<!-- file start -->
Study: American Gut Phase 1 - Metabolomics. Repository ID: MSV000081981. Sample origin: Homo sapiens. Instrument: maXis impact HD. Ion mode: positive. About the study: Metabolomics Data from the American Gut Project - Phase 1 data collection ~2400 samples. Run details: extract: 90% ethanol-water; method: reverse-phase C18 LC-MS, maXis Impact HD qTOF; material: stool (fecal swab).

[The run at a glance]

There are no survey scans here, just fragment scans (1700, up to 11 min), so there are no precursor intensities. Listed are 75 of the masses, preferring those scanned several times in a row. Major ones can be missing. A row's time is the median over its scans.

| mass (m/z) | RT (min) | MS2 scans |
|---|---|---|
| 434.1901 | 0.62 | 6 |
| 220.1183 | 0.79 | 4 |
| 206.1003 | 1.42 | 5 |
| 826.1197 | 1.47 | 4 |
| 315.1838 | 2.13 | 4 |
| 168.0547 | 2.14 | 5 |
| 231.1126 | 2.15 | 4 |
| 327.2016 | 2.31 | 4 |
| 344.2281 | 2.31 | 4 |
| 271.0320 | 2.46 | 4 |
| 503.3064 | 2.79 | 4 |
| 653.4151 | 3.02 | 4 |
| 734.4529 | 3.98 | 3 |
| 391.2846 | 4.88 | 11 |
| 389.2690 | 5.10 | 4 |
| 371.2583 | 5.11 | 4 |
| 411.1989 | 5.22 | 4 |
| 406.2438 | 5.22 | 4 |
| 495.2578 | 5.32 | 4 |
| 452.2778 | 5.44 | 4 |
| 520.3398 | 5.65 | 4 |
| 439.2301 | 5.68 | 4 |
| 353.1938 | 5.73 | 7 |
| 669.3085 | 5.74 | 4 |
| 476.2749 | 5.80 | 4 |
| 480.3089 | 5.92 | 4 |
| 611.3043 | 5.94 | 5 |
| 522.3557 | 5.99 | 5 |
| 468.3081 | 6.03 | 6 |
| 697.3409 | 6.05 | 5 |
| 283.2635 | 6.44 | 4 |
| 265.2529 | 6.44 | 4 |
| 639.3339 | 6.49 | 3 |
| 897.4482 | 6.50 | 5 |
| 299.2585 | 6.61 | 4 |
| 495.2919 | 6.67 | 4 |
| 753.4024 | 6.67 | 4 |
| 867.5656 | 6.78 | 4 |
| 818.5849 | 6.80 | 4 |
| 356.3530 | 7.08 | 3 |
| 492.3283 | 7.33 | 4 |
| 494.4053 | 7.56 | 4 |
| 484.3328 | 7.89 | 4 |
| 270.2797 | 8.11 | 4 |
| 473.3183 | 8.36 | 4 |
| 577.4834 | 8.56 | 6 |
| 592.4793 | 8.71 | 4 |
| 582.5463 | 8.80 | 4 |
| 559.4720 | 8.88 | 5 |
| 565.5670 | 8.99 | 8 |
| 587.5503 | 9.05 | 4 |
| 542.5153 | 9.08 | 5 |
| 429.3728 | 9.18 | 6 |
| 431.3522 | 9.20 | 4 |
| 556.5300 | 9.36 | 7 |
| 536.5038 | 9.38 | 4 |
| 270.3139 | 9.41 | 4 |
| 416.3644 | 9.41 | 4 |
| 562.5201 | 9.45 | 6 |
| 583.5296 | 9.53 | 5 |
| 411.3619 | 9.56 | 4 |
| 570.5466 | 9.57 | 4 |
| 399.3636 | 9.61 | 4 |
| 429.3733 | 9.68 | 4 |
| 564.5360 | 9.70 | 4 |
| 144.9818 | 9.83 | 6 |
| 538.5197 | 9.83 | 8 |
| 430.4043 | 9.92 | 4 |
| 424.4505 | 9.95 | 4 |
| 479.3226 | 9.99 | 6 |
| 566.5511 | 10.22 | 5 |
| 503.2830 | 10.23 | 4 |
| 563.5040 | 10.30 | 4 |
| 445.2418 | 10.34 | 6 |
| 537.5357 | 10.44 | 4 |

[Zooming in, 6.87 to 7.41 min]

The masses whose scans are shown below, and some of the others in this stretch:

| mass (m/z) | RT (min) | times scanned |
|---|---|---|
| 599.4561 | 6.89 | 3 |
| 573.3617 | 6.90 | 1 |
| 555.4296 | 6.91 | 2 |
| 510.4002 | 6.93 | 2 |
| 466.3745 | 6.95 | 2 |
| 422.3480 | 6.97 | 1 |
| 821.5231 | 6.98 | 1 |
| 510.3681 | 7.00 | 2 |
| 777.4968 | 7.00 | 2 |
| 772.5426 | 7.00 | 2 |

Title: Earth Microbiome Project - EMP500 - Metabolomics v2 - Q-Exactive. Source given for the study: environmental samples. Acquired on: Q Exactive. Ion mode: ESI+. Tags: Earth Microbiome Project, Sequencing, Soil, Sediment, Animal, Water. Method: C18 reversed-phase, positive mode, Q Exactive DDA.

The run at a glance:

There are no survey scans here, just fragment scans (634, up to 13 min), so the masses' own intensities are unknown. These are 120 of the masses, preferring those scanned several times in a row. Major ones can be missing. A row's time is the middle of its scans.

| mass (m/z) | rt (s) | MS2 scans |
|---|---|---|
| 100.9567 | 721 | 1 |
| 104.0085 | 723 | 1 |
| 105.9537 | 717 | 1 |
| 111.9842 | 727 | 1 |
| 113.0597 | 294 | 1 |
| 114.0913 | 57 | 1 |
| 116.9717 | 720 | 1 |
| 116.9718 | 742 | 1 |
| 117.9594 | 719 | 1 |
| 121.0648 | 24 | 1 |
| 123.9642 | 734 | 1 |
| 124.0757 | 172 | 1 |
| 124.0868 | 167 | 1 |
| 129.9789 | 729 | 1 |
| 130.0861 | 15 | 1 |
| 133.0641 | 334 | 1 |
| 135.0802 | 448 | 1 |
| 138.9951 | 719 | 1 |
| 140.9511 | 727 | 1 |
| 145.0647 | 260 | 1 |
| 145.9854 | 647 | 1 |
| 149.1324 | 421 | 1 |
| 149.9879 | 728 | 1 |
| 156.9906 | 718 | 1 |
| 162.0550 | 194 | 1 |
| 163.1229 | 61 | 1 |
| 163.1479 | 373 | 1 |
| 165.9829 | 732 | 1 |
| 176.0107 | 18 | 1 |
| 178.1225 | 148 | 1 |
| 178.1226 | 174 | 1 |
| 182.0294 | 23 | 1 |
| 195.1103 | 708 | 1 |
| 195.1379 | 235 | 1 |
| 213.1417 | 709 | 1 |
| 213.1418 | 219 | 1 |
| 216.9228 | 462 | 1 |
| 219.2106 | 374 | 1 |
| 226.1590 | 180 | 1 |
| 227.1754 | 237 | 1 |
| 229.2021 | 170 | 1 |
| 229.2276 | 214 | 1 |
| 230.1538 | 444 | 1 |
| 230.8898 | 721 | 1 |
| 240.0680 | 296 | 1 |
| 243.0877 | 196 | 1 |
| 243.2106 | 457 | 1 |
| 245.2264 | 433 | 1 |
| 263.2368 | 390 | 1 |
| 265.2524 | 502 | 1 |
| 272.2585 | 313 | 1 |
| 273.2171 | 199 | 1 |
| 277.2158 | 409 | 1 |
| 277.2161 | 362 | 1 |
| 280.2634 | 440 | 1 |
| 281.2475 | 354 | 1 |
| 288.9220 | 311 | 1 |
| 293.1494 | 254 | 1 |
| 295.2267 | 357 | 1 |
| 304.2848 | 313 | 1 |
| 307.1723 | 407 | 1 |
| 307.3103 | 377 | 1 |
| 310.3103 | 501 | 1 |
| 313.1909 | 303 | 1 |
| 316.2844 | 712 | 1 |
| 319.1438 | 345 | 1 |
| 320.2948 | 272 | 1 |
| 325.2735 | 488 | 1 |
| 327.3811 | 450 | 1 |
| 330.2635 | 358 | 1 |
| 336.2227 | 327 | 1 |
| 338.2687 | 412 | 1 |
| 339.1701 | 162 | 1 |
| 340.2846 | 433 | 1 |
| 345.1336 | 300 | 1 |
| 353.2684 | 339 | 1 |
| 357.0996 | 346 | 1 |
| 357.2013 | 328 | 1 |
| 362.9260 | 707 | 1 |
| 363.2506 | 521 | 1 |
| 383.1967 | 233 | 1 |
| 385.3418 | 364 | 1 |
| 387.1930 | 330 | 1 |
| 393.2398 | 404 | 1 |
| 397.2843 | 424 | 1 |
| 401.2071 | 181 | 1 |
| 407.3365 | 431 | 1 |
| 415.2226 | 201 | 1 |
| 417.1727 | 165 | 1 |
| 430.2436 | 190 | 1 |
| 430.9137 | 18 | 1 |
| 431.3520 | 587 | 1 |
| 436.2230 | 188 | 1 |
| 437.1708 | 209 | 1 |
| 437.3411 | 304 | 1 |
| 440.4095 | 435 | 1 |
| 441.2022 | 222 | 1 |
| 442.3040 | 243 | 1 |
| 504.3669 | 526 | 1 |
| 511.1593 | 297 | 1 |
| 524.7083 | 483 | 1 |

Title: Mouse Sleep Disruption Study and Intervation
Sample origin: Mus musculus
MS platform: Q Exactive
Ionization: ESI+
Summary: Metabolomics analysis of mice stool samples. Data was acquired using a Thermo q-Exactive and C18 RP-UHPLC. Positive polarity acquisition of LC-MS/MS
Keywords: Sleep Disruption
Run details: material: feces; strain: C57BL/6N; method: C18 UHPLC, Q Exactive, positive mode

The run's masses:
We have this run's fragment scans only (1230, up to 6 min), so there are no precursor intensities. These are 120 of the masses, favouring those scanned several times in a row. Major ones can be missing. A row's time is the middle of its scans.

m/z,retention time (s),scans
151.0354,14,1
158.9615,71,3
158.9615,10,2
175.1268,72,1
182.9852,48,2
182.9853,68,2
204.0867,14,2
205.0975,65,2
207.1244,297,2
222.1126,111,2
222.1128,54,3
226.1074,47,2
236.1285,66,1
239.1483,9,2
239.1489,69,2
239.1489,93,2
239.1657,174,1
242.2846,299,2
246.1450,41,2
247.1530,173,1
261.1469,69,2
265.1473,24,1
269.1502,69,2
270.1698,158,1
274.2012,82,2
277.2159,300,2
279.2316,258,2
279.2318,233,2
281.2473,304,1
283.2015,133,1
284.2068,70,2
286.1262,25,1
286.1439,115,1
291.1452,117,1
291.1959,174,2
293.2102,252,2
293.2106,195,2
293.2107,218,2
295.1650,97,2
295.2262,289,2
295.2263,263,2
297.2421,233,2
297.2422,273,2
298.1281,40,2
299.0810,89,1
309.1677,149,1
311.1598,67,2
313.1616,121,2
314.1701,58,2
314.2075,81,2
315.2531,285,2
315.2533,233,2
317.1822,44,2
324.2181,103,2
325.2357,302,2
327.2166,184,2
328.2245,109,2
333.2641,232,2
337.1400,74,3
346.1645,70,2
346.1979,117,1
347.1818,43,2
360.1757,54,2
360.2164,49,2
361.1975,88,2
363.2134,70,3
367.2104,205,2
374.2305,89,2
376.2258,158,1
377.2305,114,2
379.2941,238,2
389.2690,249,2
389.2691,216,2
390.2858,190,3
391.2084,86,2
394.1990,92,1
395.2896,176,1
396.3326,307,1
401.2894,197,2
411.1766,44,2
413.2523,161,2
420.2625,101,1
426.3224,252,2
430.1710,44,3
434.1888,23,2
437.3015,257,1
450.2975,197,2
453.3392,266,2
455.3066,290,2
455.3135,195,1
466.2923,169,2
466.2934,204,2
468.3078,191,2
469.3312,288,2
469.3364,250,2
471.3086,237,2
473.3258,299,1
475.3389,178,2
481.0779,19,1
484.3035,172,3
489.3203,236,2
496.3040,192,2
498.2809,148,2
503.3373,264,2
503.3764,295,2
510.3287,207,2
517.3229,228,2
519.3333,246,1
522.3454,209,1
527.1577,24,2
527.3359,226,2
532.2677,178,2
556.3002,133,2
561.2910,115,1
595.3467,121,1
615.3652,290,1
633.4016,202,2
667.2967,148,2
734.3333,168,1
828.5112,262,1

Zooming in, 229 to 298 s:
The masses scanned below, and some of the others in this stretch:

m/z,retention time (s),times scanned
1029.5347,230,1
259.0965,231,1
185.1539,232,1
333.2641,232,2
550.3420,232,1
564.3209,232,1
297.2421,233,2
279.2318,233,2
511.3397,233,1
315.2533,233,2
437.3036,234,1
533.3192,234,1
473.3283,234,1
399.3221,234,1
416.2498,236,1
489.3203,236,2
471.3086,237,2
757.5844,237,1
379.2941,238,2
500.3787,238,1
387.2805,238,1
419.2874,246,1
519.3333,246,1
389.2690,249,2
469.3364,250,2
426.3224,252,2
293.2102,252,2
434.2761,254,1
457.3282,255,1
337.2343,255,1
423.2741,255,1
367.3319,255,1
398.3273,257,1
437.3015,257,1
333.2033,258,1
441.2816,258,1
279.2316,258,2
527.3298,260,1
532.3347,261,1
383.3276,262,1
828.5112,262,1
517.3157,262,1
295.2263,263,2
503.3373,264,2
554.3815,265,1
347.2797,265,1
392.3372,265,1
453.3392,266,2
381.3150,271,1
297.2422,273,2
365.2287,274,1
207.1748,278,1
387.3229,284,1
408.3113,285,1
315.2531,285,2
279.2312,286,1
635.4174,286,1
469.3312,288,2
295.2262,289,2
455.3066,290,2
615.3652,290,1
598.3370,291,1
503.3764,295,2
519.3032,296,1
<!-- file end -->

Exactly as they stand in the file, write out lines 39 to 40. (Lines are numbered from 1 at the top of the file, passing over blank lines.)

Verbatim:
| 897.4482 | 6.50 | 5 |
| 299.2585 | 6.61 | 4 |